He named his son García, 22 years old at the time, governor of Chile. In 1557 the Portuguese Enrique Garcés discovered the mineral mercury in Huencavélica, necessary for the extraction of silver.

Viceroy Don Andrés Hurtado de Mendoza receives Sayri Tupac Inca, King of Peru, and honors him in Lima.

Still in 1558 he reestablished the local jurisdiction of native chiefs. On January 5, 1560 he met with the last grandson of Huayna Capac, Sayri Tupac Inca in Lima. Sayri Tupac renounced his claim to the Inca Empire and accepted baptism, as Diego. In return he received the title of Prince of Yucay, with a rich revenue.

Hurtado prohibited the sale of alcoholic beverages to the Indigenous.

Meanwhile, complaints about Hurtado's arbitrary and cruel governance, especially from those he had exiled, caused King Philip II to remove him from office. (Other complaints against Hurtado were the lack of control of the economy, and the garroting of Captain Robles in his own bed.) In his place, the king appointed Diego López de Zúñiga, 4th Count of Nieva. López arrived at Paita in January 1561. His communications with Hurtado before reaching Lima were disrespectful. Hurtado fell sick and died in Lima, before López arrived the capital. He was interred in the Cathedral of Cuenca, in Spain.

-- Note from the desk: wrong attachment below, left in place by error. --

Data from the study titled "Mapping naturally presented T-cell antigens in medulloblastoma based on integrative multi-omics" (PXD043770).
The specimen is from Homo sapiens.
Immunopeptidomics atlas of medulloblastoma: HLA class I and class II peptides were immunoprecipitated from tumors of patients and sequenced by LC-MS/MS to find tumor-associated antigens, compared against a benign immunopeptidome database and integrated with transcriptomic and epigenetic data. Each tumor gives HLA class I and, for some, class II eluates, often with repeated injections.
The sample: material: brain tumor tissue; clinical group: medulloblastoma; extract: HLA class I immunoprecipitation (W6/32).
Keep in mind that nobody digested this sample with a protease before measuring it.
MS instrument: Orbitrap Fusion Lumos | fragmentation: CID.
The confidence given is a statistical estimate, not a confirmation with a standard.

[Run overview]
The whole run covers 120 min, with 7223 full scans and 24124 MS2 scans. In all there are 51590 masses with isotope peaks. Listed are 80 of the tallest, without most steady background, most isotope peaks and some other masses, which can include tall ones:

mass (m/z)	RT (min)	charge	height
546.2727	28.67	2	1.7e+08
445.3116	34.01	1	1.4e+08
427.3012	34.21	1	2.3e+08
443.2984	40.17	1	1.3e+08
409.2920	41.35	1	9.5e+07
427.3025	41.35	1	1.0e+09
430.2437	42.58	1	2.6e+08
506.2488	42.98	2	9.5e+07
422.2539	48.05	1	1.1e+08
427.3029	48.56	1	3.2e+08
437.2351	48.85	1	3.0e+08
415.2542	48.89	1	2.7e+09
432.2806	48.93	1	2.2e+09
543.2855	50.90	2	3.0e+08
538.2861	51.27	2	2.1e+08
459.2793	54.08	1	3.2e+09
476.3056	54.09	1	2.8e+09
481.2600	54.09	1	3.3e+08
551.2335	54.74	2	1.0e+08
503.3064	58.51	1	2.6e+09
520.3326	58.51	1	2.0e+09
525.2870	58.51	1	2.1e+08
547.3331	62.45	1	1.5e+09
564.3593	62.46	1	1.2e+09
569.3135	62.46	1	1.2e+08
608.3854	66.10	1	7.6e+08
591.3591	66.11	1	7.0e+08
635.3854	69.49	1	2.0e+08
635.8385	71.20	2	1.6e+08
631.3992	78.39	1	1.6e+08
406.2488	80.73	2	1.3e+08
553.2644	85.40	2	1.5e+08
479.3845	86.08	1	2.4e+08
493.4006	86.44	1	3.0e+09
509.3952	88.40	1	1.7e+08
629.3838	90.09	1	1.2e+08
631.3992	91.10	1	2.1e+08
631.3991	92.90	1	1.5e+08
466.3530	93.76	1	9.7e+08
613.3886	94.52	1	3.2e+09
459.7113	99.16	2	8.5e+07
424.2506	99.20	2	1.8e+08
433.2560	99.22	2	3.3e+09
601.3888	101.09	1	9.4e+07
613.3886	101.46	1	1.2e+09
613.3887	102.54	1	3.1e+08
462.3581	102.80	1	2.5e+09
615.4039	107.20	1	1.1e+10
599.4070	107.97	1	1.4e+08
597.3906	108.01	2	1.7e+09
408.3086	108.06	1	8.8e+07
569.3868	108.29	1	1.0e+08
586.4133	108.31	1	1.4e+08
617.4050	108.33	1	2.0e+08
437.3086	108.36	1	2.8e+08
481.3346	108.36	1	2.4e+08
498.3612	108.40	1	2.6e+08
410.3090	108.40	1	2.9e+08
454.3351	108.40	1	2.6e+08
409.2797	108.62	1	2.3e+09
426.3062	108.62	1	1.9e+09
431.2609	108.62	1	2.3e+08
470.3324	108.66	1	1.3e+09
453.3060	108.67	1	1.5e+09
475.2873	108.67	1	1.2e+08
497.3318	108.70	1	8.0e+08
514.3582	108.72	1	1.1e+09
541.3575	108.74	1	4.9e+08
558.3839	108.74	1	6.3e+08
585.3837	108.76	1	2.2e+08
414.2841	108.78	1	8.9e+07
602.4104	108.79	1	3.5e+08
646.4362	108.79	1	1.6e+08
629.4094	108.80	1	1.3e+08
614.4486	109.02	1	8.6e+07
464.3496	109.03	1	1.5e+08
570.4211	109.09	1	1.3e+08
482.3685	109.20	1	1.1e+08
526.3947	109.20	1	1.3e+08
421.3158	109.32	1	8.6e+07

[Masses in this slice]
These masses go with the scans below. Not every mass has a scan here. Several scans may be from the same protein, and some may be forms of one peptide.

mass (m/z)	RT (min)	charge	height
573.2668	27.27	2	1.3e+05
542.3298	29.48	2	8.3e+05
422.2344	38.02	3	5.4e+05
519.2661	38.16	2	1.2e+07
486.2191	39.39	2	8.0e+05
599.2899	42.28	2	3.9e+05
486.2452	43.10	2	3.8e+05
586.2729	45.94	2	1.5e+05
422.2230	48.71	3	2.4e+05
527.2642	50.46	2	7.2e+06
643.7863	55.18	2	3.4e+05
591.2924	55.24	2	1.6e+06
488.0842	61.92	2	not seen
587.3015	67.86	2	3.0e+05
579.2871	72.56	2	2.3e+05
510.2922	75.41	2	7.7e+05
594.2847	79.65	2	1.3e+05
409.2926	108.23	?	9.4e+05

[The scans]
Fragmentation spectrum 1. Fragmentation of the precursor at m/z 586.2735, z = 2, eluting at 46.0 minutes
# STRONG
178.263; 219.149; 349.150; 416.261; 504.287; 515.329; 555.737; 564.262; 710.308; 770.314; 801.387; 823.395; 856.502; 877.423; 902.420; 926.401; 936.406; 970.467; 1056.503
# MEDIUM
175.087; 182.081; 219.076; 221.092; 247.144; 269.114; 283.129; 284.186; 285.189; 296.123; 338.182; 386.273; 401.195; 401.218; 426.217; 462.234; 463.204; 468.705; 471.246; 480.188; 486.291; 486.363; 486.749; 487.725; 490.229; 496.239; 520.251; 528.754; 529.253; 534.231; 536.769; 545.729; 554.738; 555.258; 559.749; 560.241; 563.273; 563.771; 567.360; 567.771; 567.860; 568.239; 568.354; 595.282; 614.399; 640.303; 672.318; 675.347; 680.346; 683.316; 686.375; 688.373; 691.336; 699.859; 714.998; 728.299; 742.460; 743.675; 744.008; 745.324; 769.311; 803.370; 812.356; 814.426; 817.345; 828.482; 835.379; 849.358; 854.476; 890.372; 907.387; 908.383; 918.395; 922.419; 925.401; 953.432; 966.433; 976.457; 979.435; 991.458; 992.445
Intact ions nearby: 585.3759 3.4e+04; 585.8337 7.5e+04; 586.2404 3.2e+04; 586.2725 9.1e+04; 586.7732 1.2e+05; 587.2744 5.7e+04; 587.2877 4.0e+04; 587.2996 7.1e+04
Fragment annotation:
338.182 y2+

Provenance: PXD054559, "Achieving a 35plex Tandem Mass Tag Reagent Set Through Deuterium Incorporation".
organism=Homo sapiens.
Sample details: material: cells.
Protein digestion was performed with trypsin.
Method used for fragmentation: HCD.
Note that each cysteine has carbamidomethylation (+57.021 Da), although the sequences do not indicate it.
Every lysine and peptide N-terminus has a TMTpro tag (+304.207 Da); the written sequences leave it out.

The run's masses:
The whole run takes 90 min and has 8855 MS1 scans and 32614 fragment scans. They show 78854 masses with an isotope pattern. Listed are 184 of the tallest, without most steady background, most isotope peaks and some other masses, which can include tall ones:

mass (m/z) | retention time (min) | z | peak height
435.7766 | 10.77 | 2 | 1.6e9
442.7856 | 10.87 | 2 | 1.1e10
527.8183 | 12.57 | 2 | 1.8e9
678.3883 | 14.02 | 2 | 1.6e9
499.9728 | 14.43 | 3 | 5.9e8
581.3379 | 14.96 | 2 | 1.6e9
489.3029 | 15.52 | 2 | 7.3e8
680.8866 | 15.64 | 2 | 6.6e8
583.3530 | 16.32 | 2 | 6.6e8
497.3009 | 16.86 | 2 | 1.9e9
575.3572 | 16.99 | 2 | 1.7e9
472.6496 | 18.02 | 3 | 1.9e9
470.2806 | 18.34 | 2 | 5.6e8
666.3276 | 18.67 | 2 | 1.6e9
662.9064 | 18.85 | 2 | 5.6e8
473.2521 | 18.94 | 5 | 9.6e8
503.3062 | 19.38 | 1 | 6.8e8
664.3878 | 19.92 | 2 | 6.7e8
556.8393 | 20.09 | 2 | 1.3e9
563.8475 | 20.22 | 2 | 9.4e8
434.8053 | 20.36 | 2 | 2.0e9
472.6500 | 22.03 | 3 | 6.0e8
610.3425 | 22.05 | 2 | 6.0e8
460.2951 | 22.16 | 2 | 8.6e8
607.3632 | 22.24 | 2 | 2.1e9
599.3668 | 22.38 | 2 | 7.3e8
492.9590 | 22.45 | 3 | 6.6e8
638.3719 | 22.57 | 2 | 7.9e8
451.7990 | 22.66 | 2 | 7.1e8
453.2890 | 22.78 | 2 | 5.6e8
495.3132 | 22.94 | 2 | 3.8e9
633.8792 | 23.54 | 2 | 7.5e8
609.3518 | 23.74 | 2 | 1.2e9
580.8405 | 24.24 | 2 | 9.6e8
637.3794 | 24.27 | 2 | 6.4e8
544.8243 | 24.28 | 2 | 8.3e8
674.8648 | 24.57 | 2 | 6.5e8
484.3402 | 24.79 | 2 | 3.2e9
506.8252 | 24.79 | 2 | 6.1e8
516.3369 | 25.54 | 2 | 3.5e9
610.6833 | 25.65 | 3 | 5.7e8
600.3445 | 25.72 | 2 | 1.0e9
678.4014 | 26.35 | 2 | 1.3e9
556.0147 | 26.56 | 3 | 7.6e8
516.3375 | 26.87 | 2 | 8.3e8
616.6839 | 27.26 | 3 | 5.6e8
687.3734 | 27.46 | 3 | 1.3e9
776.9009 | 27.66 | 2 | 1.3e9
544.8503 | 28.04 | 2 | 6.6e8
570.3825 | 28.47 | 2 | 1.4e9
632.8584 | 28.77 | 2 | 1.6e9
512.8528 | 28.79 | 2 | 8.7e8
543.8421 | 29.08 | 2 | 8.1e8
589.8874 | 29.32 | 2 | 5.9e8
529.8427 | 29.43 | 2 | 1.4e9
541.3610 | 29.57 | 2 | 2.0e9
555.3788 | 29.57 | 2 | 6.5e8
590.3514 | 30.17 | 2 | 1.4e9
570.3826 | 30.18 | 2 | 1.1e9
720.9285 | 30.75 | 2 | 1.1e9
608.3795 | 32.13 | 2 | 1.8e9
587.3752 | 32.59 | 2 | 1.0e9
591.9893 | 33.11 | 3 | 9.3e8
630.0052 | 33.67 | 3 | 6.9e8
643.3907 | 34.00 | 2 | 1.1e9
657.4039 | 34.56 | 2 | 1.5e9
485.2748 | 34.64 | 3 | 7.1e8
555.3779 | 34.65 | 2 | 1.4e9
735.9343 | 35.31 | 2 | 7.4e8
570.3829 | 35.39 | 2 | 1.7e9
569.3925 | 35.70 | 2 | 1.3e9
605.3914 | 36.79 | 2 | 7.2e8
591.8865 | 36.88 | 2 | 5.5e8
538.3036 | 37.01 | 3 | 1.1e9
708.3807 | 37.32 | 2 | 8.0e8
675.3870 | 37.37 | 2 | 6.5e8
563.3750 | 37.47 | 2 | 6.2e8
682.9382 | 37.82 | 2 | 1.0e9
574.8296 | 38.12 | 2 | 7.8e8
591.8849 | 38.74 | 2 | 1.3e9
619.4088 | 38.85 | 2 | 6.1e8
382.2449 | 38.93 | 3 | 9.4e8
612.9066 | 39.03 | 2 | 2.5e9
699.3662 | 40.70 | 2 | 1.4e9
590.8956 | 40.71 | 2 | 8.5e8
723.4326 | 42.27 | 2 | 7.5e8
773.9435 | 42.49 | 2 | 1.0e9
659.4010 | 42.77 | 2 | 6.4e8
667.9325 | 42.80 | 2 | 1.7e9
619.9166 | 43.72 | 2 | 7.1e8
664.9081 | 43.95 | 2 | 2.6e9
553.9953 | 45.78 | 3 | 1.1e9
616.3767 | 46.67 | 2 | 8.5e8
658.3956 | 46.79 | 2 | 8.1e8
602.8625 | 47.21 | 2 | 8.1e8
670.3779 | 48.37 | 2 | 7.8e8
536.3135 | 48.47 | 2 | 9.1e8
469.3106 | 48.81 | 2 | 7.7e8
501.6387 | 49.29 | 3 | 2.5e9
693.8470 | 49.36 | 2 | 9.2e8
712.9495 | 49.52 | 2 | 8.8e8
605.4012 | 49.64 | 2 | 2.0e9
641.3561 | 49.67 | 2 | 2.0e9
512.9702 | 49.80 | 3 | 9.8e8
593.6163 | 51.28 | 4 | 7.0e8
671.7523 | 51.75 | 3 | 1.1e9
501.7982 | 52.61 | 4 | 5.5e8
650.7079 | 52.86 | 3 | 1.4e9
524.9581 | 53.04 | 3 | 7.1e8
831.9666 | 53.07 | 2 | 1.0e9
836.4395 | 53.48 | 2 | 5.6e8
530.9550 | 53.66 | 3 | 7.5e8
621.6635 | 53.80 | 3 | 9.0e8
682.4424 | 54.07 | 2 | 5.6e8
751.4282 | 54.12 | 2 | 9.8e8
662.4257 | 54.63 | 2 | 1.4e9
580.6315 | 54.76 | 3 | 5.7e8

In 1532, the Marquis married Magdalena Manrique y Luna, daughter of García Fernandez Manrique, 3rd Count of Osorno and of his third wife María de Luna y Bobadilla, with whom he had seventeen children.

By Magdalena Manrique:

  • Diego Hurtado de Mendoza, 4th Marquis of Cañete
  • García Hurtado de Mendoza, 5th Marquis of Cañete (1535–1609)
  • Francisco de Mendoza, Archbishop of Burgos
  • Pedro de Mendoza
  • Rodrigo Hurtado de Mendoza y Pacheco, 1st Lord of Fregenal de la Sierra
  • Fernando de Mendoza
  • Juan Hurtado de Mendoza
  • Alvaro de Mendoza
  • Andrés de Mendoza
  • Felipe de Mendoza
  • María de Mendoza
  • Francisca de Mendoza
  • Teresa de Mendoza


8. Juan Hurtado de Mendoza
1st Marquis of Cañete
4. Honorato de Mendoza
9. Inés Manrique
2. Diego Hurtado de Mendoza
2nd Marquis of Cañete
10. Juan de Silva
1st Count of Cifuentes
5. Francisca de Silva
11. Inés de Ribera
1. Andrés Hurtado de Mendoza
12. Pedro López de Madrid
6. Andrés de Cabrera
1st Marquis of Moya
13. María Alonso de Cabrera
3. Isabel de Cabrera
14. Mosén Pedro de Bobadilla
7. Beatriz de Bobadilla
15. María Maldonado Bonal


  1. in full, Spanish language: Don Andrés Hurtado de Mendoza y Cabrera, tercer marqués de Cañete, caballero de la Orden de Santiago, montero mayor del Rey, Guarda mayor de Cuenca
  2. Moses, Bernard (1922). Spanish Colonial Literature in South America. New York: Hispanic Society of America. p. 103. 


Government offices
Preceded by
Bravo de Saravia
Viceroy of Peru
Succeeded by
The Count of Nieva
Spanish nobility
Preceded by
Hurtado de Mendoza
Marquis of Cañete
Succeeded by
Hurtado de Mendoza